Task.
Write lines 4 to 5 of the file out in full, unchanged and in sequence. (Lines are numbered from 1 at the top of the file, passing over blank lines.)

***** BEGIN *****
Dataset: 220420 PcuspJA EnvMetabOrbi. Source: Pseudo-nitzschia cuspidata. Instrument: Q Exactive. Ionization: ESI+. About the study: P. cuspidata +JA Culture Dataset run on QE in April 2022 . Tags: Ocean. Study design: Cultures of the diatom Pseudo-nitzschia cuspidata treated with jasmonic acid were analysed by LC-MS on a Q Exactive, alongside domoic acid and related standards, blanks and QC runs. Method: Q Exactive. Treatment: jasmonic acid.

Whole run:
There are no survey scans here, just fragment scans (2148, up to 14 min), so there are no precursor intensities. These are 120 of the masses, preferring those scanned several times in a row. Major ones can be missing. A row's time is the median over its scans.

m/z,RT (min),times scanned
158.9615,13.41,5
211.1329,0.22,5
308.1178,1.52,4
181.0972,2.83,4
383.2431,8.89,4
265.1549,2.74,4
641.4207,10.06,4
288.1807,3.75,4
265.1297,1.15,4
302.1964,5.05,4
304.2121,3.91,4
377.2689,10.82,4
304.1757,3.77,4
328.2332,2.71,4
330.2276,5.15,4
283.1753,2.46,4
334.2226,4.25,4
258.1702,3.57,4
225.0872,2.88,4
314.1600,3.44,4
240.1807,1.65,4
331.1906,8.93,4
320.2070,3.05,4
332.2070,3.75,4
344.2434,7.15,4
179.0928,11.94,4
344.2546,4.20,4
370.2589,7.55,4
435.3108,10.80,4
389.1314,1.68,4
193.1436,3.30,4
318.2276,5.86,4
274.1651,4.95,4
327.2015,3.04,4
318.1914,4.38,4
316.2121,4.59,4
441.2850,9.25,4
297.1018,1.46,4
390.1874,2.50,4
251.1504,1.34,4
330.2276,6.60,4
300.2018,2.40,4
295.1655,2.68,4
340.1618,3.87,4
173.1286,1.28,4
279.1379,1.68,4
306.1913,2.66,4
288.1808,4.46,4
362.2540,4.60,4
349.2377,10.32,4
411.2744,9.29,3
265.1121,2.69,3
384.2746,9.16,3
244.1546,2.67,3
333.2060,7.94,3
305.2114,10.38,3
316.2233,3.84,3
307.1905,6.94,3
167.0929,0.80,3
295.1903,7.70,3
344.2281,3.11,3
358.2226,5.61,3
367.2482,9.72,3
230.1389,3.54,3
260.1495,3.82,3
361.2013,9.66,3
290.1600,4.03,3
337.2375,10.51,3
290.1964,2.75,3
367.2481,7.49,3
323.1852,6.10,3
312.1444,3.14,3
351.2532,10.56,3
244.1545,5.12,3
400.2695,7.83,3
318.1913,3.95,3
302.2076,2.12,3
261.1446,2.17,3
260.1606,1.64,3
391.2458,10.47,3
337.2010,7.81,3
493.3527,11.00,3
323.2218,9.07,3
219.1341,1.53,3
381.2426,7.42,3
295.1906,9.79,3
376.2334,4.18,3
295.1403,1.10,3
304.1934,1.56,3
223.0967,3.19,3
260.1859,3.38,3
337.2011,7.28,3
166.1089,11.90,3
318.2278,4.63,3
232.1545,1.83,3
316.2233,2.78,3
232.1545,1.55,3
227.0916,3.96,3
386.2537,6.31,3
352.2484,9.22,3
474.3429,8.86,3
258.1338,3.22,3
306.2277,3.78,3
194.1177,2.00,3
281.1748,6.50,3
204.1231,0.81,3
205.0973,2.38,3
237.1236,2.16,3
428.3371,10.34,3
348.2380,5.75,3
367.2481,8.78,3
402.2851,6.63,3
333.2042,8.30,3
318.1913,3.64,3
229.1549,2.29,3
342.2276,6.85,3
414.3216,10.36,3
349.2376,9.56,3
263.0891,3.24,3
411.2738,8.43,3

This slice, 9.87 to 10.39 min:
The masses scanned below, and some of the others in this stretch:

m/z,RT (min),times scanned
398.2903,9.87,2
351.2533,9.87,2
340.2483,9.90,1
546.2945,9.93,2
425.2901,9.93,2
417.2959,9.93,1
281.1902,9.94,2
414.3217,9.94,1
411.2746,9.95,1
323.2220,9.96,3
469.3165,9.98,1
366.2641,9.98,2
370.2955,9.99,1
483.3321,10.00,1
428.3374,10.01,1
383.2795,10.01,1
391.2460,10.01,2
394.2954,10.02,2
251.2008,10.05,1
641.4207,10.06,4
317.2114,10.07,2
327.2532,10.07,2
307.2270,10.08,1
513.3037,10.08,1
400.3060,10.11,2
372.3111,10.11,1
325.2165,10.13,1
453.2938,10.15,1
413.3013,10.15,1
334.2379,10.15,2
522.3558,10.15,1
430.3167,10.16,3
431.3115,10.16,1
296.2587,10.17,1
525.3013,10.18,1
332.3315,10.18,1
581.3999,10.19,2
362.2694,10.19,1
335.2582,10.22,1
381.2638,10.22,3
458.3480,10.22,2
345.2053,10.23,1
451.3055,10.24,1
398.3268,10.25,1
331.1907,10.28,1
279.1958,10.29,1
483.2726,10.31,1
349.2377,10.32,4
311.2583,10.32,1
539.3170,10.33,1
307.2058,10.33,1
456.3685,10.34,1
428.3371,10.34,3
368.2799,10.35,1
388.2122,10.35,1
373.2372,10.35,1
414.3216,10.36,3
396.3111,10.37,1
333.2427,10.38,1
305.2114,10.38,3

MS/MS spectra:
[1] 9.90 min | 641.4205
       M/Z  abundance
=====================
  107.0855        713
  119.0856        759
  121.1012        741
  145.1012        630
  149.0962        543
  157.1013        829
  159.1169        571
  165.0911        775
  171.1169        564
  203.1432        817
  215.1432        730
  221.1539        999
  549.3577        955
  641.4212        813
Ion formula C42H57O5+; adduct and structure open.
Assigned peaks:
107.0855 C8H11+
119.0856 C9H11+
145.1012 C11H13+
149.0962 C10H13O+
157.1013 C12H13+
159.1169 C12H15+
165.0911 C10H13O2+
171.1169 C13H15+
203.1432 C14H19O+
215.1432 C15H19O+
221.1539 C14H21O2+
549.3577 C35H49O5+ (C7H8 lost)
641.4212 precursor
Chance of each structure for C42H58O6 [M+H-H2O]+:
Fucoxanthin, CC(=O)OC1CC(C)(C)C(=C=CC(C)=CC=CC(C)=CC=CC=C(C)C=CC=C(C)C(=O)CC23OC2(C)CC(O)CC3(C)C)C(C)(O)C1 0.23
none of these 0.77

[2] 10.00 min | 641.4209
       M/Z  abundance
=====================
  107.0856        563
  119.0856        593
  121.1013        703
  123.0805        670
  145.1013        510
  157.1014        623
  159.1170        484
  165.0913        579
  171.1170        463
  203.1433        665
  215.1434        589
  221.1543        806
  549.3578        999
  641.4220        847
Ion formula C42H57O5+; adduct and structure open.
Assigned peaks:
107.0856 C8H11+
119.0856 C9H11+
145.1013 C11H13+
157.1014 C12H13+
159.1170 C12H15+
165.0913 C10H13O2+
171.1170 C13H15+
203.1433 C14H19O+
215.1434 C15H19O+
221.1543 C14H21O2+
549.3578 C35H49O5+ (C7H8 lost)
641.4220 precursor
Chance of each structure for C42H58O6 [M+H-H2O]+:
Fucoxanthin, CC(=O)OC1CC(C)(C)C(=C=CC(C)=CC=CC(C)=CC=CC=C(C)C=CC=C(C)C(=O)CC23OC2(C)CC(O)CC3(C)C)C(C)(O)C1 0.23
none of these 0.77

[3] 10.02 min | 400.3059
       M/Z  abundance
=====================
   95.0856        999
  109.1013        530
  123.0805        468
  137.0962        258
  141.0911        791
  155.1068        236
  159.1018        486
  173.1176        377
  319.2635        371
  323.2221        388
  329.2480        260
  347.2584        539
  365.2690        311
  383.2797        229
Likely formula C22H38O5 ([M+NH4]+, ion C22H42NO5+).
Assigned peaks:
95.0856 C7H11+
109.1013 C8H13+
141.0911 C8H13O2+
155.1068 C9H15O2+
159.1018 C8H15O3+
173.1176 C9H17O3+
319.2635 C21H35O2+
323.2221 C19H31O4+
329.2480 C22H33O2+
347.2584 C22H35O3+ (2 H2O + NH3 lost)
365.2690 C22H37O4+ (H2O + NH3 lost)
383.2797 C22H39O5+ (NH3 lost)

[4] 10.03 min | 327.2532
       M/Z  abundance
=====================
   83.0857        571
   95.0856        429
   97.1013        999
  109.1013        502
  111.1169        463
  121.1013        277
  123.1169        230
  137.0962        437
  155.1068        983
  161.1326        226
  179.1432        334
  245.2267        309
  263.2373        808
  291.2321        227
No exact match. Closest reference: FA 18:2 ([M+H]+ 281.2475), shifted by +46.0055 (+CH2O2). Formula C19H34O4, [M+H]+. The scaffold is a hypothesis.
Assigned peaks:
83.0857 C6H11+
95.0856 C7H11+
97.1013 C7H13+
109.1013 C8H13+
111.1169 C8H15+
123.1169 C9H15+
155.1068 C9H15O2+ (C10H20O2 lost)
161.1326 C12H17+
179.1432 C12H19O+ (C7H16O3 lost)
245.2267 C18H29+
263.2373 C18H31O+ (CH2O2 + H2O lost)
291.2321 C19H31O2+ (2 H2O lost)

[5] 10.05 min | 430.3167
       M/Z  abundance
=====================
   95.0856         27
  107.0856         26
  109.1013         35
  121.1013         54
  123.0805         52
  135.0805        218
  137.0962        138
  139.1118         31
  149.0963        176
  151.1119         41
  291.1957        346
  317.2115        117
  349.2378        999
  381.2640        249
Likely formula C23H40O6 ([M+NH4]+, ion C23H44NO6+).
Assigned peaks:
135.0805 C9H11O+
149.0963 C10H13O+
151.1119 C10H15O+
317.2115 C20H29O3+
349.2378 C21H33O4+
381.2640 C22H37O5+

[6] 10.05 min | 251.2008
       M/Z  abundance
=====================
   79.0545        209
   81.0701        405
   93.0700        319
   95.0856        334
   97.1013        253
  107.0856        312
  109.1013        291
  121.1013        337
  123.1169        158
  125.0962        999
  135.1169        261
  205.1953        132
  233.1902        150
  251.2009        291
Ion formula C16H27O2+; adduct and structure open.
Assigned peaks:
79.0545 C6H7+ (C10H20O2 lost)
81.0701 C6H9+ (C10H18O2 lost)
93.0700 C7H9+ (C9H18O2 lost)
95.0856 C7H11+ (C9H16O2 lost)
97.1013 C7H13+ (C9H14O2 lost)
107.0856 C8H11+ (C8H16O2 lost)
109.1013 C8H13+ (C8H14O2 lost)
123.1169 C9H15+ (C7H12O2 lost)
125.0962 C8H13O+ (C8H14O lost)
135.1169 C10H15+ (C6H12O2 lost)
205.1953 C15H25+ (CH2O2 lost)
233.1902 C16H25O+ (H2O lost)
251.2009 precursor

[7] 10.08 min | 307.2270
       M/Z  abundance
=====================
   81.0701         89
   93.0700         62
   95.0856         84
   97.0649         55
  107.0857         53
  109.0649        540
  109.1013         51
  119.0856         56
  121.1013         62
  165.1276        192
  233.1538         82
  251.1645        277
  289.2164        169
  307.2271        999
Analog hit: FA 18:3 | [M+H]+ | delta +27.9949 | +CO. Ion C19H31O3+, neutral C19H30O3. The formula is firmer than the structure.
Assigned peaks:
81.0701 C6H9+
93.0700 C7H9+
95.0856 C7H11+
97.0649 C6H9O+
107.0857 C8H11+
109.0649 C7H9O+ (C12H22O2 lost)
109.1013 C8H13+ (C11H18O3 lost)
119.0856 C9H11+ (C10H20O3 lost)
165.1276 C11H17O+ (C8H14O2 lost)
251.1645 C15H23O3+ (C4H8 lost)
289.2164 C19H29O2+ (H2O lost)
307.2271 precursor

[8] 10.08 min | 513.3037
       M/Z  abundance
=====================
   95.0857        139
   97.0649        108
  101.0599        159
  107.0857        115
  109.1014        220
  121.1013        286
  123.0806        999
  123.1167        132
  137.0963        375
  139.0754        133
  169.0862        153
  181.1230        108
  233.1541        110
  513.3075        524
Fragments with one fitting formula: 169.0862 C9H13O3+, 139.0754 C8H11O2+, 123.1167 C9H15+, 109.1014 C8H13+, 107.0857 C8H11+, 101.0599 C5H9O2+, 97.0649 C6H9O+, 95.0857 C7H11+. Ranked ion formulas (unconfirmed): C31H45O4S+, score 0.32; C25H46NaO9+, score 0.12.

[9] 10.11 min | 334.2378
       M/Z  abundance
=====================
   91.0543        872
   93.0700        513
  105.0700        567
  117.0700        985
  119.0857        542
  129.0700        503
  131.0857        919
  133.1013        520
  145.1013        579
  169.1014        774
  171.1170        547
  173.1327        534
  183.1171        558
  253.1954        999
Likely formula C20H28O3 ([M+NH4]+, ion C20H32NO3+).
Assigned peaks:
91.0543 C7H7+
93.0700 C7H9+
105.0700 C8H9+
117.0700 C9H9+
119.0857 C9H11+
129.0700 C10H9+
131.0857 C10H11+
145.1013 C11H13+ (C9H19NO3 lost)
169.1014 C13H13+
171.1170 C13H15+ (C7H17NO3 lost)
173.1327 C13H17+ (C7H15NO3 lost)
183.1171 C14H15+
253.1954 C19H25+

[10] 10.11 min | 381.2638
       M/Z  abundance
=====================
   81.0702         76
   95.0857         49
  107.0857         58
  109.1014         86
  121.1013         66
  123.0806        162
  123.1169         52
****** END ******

m/z,RT (min),times scanned
158.9615,13.41,5